author image

Michael O'Neill

Senior Editor,

Follow this author

The Whole Team Approach to Treating the Whole Patient

10/08/2015 04:58PM | 7738 views

At the end of her previous article, “Treatment and Research Directions for the Older Cancer Patient,” Arti Hurria, M.D., Director, Cancer and Aging Research Program at City of Hope, was asked: How do you treat the older patient who is isolated and doesn’t have a social support group? The support network of family and friends that a person has provides a crucial role during treatment, but in cases where it is lacking, Dr. Hurria’s whole team approach to treating the whole patient serves as a de facto support system.

According to Dr. Hurria and her team, social support outside of the clinical setting is incredibly important to many aspects of care and recovery. This is why, with the patient’s permission, they openly encourage the involvement of family and friends, as it makes it more likely the patient will follow up on their treatment plan and appointments, take their medications, and get the rest and nourishment that they need. This is all in addition to the companionship and psychological support that others provide by being there for the patient and listening to their cares and concerns.

But in cases where older adults may not have a social support network or feel they can’t or don’t want to burden family, the clinical team may have to provide this role as well. These cases provide a clear example of the need and benefits of the holistic approach of treating the whole patient.

So how does the holistic approach to treatment work?

Dr. Hurria was recently part of an Institute of Medicine report that talked about the quality of cancer care and the importance of a multidisciplinary team, where everyone brings something different to the table – unique skill sets and expertise that are complementary but integrated.

“For every patient, I work collaboratively with a nurse as part of my core team,” says Dr. Hurria. “Together the team identifies who might need additional resources and services. Depending on their circumstances and condition, we might need to refer them to a nutritionist, a physical therapist, or a psychologist, for example.”

A social worker might also be brought in early on to help older adults who might be struggling with the healthcare system or life in general. Daisy Rivera, L.C.S.W. is a bilingual Spanish-speaking social worker who joined Dr. Hurria’s staff for just such a purpose. She has not only been able to translate for older adults and other patients who may not speak English well or not at all, but she really understands the issues that many Hispanic patients face, and the worries and concerns that they may have when dealing with doctors and illness.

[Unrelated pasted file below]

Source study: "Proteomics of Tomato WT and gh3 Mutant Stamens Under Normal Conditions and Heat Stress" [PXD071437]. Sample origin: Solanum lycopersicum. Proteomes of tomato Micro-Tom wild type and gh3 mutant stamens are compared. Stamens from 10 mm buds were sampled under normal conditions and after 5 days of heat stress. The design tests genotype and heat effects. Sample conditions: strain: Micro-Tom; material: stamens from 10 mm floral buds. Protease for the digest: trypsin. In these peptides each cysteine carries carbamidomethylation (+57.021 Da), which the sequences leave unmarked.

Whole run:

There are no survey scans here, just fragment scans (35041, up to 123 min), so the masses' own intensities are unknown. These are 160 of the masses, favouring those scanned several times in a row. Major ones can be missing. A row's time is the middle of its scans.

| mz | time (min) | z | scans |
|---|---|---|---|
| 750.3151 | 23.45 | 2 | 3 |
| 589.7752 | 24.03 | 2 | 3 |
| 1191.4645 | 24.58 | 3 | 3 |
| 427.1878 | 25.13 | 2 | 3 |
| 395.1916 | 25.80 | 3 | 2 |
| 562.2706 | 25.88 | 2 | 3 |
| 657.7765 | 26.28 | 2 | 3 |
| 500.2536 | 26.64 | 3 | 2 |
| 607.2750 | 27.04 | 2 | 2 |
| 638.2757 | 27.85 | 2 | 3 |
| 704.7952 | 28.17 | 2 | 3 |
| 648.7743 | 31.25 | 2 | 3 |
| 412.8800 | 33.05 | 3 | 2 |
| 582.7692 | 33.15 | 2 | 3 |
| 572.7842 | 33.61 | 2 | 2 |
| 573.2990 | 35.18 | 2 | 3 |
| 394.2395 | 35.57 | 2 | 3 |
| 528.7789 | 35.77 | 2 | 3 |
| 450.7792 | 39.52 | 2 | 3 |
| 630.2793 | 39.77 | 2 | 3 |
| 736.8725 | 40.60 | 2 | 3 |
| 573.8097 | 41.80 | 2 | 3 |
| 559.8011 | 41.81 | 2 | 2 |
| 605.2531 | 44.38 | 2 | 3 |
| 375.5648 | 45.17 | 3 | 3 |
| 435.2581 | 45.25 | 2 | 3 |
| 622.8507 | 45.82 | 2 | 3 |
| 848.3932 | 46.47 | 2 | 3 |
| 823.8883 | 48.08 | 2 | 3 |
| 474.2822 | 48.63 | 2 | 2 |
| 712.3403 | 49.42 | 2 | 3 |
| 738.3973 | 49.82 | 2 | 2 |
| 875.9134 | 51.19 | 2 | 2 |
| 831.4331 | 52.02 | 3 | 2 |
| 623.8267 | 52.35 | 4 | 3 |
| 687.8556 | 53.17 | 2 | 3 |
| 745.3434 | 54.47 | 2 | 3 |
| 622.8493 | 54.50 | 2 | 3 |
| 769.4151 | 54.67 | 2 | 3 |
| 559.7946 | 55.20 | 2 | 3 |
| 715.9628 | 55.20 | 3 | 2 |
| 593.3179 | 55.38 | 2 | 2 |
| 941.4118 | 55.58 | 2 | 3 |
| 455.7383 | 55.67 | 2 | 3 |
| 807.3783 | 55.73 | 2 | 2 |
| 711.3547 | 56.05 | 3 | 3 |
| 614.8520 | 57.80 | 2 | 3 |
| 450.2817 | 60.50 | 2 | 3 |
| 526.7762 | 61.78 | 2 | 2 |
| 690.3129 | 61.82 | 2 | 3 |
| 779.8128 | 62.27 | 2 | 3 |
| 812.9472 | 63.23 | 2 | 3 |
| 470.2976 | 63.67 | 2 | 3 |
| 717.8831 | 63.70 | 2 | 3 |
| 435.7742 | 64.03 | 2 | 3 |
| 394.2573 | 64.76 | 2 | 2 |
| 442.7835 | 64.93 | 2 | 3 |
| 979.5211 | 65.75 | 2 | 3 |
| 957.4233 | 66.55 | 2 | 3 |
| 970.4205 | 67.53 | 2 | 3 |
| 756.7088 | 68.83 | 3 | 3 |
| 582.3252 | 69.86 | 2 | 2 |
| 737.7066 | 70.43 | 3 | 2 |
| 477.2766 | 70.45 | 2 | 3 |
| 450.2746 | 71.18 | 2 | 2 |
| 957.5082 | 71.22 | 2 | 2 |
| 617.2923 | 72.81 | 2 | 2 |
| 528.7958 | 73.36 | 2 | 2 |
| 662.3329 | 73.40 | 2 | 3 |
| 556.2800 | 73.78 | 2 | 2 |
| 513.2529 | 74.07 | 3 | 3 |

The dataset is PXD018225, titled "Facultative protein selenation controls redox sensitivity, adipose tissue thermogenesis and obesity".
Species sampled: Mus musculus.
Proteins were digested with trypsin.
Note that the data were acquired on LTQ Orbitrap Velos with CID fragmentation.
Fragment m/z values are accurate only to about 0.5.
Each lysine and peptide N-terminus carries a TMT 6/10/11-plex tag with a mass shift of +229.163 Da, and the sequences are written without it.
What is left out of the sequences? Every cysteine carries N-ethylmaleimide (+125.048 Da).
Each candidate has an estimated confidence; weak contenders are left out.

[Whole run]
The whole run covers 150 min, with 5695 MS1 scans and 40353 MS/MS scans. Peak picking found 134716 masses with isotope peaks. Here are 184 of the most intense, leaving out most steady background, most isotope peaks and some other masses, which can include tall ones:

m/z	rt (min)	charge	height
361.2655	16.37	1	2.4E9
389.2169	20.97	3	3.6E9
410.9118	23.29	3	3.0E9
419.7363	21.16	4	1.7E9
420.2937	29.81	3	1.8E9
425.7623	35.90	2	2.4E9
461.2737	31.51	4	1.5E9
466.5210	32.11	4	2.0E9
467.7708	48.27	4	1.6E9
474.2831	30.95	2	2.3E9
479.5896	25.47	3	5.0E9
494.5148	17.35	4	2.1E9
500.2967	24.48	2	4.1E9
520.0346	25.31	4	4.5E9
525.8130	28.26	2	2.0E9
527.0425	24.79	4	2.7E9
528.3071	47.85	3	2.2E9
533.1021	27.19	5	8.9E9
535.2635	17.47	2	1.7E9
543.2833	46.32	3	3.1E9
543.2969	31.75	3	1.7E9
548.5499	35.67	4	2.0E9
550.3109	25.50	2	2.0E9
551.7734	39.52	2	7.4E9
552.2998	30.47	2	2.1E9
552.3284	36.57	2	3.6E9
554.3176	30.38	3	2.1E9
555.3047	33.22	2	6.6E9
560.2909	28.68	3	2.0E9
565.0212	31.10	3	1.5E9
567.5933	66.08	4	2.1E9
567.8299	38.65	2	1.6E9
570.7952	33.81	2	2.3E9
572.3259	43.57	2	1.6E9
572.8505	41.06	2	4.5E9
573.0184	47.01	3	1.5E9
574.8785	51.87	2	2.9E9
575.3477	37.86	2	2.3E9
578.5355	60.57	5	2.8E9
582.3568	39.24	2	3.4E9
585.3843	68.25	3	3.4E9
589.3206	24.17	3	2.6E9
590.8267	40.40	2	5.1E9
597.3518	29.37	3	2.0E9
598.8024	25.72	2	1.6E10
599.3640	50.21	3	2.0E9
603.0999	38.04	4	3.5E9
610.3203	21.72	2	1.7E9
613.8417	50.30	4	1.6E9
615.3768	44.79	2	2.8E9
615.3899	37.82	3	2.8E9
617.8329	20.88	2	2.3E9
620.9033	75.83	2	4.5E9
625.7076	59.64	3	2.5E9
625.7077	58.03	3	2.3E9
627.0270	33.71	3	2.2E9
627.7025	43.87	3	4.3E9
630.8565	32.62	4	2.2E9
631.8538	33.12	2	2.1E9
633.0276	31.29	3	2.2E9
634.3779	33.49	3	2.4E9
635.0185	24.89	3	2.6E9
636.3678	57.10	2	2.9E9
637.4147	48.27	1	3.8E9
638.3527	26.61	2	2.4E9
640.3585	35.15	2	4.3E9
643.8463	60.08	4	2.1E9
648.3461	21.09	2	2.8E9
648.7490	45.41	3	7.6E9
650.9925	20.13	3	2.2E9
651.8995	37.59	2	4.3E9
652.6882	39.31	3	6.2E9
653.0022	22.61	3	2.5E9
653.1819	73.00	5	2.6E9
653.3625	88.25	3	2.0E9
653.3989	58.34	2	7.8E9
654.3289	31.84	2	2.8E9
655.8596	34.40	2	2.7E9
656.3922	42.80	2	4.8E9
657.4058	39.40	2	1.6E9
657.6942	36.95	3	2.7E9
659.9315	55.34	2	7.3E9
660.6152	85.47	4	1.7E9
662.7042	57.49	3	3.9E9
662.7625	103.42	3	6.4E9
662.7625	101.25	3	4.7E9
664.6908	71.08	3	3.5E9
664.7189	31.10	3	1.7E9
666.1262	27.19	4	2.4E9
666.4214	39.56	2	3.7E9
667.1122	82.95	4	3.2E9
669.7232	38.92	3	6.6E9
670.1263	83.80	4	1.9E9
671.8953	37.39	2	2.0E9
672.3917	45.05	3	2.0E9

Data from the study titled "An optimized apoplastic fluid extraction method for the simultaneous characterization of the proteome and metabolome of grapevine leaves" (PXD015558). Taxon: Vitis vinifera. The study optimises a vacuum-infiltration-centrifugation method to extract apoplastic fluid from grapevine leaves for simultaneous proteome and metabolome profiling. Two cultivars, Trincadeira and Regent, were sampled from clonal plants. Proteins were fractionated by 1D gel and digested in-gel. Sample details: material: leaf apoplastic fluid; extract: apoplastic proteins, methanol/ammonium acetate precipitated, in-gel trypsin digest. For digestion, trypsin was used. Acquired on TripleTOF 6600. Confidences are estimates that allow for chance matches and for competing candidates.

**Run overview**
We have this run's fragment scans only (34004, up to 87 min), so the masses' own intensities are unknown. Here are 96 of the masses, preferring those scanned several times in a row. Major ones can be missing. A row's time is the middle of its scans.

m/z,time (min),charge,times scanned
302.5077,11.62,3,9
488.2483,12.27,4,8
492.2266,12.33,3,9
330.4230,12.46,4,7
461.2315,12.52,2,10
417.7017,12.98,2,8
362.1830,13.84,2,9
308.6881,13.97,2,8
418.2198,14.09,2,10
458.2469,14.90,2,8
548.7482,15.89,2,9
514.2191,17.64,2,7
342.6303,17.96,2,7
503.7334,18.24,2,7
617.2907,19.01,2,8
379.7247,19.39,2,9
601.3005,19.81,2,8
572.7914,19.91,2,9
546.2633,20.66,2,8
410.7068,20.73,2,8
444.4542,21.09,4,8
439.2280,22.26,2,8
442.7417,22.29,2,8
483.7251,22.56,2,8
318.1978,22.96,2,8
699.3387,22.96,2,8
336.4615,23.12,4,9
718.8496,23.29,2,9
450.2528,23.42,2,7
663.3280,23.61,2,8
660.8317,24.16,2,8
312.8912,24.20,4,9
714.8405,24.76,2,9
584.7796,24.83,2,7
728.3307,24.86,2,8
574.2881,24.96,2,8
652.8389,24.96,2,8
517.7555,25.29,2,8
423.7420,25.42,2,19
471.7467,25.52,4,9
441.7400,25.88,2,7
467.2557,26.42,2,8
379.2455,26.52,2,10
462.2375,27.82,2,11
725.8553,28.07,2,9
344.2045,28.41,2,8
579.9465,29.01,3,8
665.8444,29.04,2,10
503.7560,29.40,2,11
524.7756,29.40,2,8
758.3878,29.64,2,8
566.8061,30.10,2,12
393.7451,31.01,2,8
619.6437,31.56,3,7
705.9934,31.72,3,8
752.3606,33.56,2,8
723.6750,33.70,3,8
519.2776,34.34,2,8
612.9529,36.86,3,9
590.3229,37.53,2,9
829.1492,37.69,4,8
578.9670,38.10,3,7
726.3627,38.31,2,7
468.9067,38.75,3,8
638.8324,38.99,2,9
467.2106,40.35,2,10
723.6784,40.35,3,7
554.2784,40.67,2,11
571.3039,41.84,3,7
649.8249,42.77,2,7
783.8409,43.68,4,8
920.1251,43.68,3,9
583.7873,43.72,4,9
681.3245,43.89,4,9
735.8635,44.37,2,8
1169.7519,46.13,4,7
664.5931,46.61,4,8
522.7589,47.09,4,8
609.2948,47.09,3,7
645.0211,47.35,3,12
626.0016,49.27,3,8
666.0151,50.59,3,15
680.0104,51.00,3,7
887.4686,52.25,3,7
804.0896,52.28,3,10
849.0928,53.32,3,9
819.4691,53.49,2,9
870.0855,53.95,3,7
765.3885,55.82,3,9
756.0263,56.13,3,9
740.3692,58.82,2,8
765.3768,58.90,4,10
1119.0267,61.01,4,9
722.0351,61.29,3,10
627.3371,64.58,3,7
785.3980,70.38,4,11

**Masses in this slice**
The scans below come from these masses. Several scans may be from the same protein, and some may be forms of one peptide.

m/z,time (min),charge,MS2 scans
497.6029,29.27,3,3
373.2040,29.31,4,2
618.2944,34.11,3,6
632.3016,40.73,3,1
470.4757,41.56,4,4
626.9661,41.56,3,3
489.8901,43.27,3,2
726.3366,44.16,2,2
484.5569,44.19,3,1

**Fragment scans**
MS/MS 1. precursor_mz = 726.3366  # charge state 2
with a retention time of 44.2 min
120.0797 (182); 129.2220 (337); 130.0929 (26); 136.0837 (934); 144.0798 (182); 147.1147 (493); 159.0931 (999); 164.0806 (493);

In her role at City of Hope, Dr. Hurria is also focused on moving the research forward on cancer and aging. As such, she’s assembled a research team of individuals, mostly college graduates desiring to go to medical school, and she’s developed a study that they are helping to execute, which provides an additional component of social support for their patients.

According to Dr. Hurria, the study brings an added measure of closeness between team members and patients, as they begin to connect with patients on their own. The team administers the questions, summarizes the results, and brings to her attention any areas of concern, such as flagging for anxiety or depression. The extra layer of support provided by the research team is very powerful and effective, because they really bond with the patients, build relationships, and follow them through the course of their treatment.

Dr. Hurria illustrated just how crucial this extra support can be when she related this story about one particular patient:

“We had a patient who was a very important leader in the Hispanic movement in the 60s and 70s. She was very humble and it took months before she told me who she was, but suffice to say she changed history for Latino people across the nation and for women in the workforce. Focused solely on her work and mission, she never married and had no children. In her latter years, she was socially isolated and did not have a support network when she presented with locally advanced breast cancer in her late 80s.

“Recognizing her isolation during a serious time in her life, our clinical team became the main source of social support over a three year relationship, as did our research team. So much so that one research assistant wrote his essay for medical school admission about his experience caring for this patient.

“Reading his essay about this amazing woman, her culture, the opportunity (we all had) to interact with her, made me realize the power of these relationships with our patients and that it’s really a two-way street of helping each other. The patient was so proud that he was going to medical school and that she was able to play a part in that.”

It’s a sign of the giving nature of the Hispanic culture and of this woman in particular. Even in her circumstances, she was equally if not more concerned that she was able to help someone else. For Dr. Hurria and her team, it was an eye-opening experience about the culture and also about the reciprocal benefits of providing social support to their patients.

Concludes Dr. Hurria: “The most important part of our job is to not only treat the disease but the whole person. And that means not just the physician but the whole team. That’s how I introduce the members of my team. They are my partners. They’re your healthcare provider just as much as I am.”

Post your Comment

Please login or sign up to comment